These are issues I want the justice committee to look at. I want the committee to make sure when Canadians are told the language that they will not balk and ask questions. Public good as a concept raises more questions than it provides answers. This is wrong. The legislation should be addressing the issues. There is no issue that is more important to address at this time. We have been going around in circles on this issue for years.
There is no artistic merit in abusing children. There is no artistic merit in depicting children in horrendous ways. There is no question in my mind that Canadians abhor child pornography. Those who perpetrate it, who possess it, who produce it and who distribute it are problems in our society.
The Supreme Court of Canada made a decision on abortion. It did not say that children do not exist prior to birth. It decided that it would put the rights of the mother ahead of the rights of the child. This is an example of where the courts have not only tried to balance, but in fact have put the rights of one party ahead of the rights of another party. If the courts can do that, surely we can put the rights of children ahead of the rights of those who feel they have to demonstrate artistic merit by exploiting children.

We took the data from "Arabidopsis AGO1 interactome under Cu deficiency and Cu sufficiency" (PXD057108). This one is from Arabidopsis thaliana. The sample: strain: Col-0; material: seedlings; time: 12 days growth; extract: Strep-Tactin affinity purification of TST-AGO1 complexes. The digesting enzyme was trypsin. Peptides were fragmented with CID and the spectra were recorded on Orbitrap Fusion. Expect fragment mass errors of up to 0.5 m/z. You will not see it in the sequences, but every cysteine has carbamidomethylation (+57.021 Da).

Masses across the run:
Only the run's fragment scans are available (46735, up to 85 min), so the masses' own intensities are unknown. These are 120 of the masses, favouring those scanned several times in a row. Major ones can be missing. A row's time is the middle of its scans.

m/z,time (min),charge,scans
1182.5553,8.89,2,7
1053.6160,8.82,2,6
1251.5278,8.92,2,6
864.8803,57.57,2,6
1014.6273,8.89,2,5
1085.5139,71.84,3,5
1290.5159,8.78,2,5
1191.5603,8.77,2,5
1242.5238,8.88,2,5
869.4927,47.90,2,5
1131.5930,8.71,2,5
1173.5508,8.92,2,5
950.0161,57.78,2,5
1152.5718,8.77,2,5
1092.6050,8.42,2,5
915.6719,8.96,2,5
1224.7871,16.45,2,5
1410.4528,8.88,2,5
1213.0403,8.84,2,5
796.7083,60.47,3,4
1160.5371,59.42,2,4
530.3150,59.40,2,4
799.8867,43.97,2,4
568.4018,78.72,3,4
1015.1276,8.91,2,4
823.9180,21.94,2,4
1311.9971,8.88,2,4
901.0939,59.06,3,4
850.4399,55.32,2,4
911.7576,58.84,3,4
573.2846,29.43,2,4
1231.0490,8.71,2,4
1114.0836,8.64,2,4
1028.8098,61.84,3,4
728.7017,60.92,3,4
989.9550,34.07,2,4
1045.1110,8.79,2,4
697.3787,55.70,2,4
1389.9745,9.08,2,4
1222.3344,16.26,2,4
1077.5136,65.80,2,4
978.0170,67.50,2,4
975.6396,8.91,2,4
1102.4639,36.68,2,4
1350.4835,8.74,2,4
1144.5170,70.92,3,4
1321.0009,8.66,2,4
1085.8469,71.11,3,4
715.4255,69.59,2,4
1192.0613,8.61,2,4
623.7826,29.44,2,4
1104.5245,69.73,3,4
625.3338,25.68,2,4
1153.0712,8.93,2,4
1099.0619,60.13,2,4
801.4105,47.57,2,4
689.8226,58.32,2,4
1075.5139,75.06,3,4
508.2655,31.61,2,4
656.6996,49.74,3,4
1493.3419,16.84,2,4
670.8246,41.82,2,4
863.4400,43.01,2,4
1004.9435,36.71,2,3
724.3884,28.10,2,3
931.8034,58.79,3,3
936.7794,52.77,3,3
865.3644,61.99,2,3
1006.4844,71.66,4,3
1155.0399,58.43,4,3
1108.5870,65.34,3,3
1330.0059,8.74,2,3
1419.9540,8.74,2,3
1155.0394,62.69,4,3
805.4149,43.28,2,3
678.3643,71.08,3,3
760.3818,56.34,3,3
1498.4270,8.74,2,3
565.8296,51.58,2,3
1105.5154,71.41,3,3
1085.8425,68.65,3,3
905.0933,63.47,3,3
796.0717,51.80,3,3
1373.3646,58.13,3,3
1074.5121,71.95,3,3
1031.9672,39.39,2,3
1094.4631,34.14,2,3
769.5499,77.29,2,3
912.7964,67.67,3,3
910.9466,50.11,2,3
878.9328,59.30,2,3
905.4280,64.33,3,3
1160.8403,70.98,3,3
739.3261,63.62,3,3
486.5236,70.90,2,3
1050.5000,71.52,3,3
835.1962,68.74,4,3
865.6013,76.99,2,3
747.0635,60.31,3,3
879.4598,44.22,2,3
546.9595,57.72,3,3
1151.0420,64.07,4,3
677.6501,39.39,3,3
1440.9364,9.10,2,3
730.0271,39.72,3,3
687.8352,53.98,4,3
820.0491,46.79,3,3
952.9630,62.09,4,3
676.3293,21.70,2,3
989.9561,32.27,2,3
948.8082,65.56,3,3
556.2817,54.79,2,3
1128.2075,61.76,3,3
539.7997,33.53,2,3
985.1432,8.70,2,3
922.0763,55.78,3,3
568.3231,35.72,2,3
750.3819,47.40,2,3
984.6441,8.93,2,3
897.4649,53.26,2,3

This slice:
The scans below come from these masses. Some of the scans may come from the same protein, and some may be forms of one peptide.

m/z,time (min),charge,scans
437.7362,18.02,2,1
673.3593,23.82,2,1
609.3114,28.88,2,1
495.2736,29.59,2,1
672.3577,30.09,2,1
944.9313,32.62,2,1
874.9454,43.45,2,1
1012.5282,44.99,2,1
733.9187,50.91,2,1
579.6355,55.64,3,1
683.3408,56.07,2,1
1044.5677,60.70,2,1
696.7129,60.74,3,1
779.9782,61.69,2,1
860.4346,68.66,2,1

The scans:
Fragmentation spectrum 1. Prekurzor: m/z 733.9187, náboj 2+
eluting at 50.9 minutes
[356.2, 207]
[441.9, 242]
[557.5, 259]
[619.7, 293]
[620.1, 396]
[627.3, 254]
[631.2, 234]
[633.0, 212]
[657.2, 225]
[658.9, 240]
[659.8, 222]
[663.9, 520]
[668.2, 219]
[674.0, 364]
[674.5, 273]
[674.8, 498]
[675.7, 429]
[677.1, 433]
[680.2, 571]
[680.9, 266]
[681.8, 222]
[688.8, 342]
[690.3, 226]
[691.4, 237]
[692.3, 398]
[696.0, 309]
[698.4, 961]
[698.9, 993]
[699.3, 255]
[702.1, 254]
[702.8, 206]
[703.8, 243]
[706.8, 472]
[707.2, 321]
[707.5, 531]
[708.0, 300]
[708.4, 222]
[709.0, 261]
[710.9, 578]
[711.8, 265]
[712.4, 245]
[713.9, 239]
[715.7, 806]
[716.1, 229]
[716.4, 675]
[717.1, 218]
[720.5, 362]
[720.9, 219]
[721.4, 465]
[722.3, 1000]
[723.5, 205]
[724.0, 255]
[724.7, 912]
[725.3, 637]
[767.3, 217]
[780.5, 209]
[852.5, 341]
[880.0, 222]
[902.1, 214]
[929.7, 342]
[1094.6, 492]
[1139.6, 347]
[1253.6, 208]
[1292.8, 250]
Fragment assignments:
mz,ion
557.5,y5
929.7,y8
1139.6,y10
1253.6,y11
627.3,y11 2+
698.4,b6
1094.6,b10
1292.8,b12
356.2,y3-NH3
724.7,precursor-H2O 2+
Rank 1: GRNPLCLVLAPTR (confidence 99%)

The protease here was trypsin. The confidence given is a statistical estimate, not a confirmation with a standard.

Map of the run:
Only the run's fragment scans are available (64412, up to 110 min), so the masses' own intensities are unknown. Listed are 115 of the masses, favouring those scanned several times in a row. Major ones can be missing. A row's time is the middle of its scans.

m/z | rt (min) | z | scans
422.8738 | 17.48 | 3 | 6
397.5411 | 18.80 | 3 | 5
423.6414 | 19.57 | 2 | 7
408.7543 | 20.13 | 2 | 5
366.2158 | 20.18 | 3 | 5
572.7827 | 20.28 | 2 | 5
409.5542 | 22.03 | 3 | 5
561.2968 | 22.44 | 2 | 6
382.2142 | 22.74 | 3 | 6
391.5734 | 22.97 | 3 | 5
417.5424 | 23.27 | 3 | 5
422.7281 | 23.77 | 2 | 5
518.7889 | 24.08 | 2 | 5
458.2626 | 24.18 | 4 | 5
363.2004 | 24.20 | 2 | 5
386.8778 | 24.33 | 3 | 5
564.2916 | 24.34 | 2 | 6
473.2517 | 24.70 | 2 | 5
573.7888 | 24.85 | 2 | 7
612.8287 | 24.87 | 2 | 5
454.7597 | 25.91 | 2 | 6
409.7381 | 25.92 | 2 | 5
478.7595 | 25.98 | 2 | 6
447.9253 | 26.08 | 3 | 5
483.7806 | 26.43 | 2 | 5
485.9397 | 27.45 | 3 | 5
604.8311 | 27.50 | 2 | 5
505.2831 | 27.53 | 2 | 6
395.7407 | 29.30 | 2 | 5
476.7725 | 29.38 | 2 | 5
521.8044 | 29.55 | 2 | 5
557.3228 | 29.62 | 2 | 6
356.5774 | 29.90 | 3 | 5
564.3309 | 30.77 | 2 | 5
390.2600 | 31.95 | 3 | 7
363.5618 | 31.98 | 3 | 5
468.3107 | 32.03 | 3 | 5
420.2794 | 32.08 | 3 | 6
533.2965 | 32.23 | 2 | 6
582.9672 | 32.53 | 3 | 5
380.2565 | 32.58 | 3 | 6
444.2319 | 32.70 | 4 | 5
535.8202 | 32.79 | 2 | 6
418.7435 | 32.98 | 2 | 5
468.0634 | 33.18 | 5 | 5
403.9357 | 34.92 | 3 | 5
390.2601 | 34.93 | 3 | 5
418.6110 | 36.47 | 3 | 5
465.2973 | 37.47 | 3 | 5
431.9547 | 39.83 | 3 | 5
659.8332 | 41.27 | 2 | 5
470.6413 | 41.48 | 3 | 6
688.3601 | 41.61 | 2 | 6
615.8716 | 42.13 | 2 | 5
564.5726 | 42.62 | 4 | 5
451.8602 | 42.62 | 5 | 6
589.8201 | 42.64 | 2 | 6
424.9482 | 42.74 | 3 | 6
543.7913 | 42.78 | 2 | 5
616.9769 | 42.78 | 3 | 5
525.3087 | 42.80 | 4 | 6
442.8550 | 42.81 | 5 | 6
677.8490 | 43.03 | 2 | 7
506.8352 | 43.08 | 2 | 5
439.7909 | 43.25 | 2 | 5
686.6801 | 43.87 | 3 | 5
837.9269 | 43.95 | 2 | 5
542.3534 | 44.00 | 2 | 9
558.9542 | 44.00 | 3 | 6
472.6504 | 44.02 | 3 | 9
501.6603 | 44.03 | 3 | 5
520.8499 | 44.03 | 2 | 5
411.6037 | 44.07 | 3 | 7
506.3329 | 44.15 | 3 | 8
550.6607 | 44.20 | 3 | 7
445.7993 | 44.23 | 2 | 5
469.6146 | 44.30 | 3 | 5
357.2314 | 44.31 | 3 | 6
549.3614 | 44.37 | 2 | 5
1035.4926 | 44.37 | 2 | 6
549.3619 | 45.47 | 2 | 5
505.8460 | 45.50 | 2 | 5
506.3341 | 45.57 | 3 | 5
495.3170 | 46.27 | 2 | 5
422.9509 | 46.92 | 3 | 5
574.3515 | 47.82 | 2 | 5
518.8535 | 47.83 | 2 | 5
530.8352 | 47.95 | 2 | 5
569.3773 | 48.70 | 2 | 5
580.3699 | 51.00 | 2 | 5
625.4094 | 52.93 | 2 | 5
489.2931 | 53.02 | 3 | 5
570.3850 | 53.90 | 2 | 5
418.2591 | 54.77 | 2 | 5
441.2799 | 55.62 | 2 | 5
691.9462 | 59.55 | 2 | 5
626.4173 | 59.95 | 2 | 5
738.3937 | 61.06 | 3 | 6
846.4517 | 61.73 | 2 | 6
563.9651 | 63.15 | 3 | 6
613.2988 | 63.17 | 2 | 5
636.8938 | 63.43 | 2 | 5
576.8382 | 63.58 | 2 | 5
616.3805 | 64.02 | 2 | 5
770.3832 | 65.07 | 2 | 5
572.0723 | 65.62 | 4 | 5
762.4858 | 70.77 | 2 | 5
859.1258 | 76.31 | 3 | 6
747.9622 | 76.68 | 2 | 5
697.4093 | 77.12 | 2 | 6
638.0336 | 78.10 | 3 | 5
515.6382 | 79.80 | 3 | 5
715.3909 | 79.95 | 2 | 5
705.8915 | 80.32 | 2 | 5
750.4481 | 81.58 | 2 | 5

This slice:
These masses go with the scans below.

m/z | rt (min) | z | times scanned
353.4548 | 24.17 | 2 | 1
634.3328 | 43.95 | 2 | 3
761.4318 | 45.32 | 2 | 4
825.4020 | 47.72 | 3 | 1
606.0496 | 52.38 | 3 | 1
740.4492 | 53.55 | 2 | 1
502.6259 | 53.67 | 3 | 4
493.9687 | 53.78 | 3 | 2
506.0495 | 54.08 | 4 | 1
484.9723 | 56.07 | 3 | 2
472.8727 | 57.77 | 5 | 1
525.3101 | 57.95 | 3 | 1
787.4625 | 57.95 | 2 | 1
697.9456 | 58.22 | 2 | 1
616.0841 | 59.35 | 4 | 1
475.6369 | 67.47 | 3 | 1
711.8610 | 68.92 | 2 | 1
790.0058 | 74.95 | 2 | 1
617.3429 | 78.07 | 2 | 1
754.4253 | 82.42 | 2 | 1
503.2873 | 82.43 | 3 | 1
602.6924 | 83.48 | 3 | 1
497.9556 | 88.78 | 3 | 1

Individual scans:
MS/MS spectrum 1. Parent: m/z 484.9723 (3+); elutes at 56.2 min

I do not want to argue about what artistic merit there may be. In my view the answer is clear.
It is clear; for me, it is clear.
This is an issue that is clear for all Canadians.
I want the courts to know how Parliament feels. I want Canadians to know how Parliament feels. I encourage members to rise in their places and say what is in their hearts and to tell the House what their constituents have said to them about this issue. I do not believe there is any disagreement on these issues.
I want to comment on a couple of other issues for the justice chair. I know he has been following the debate.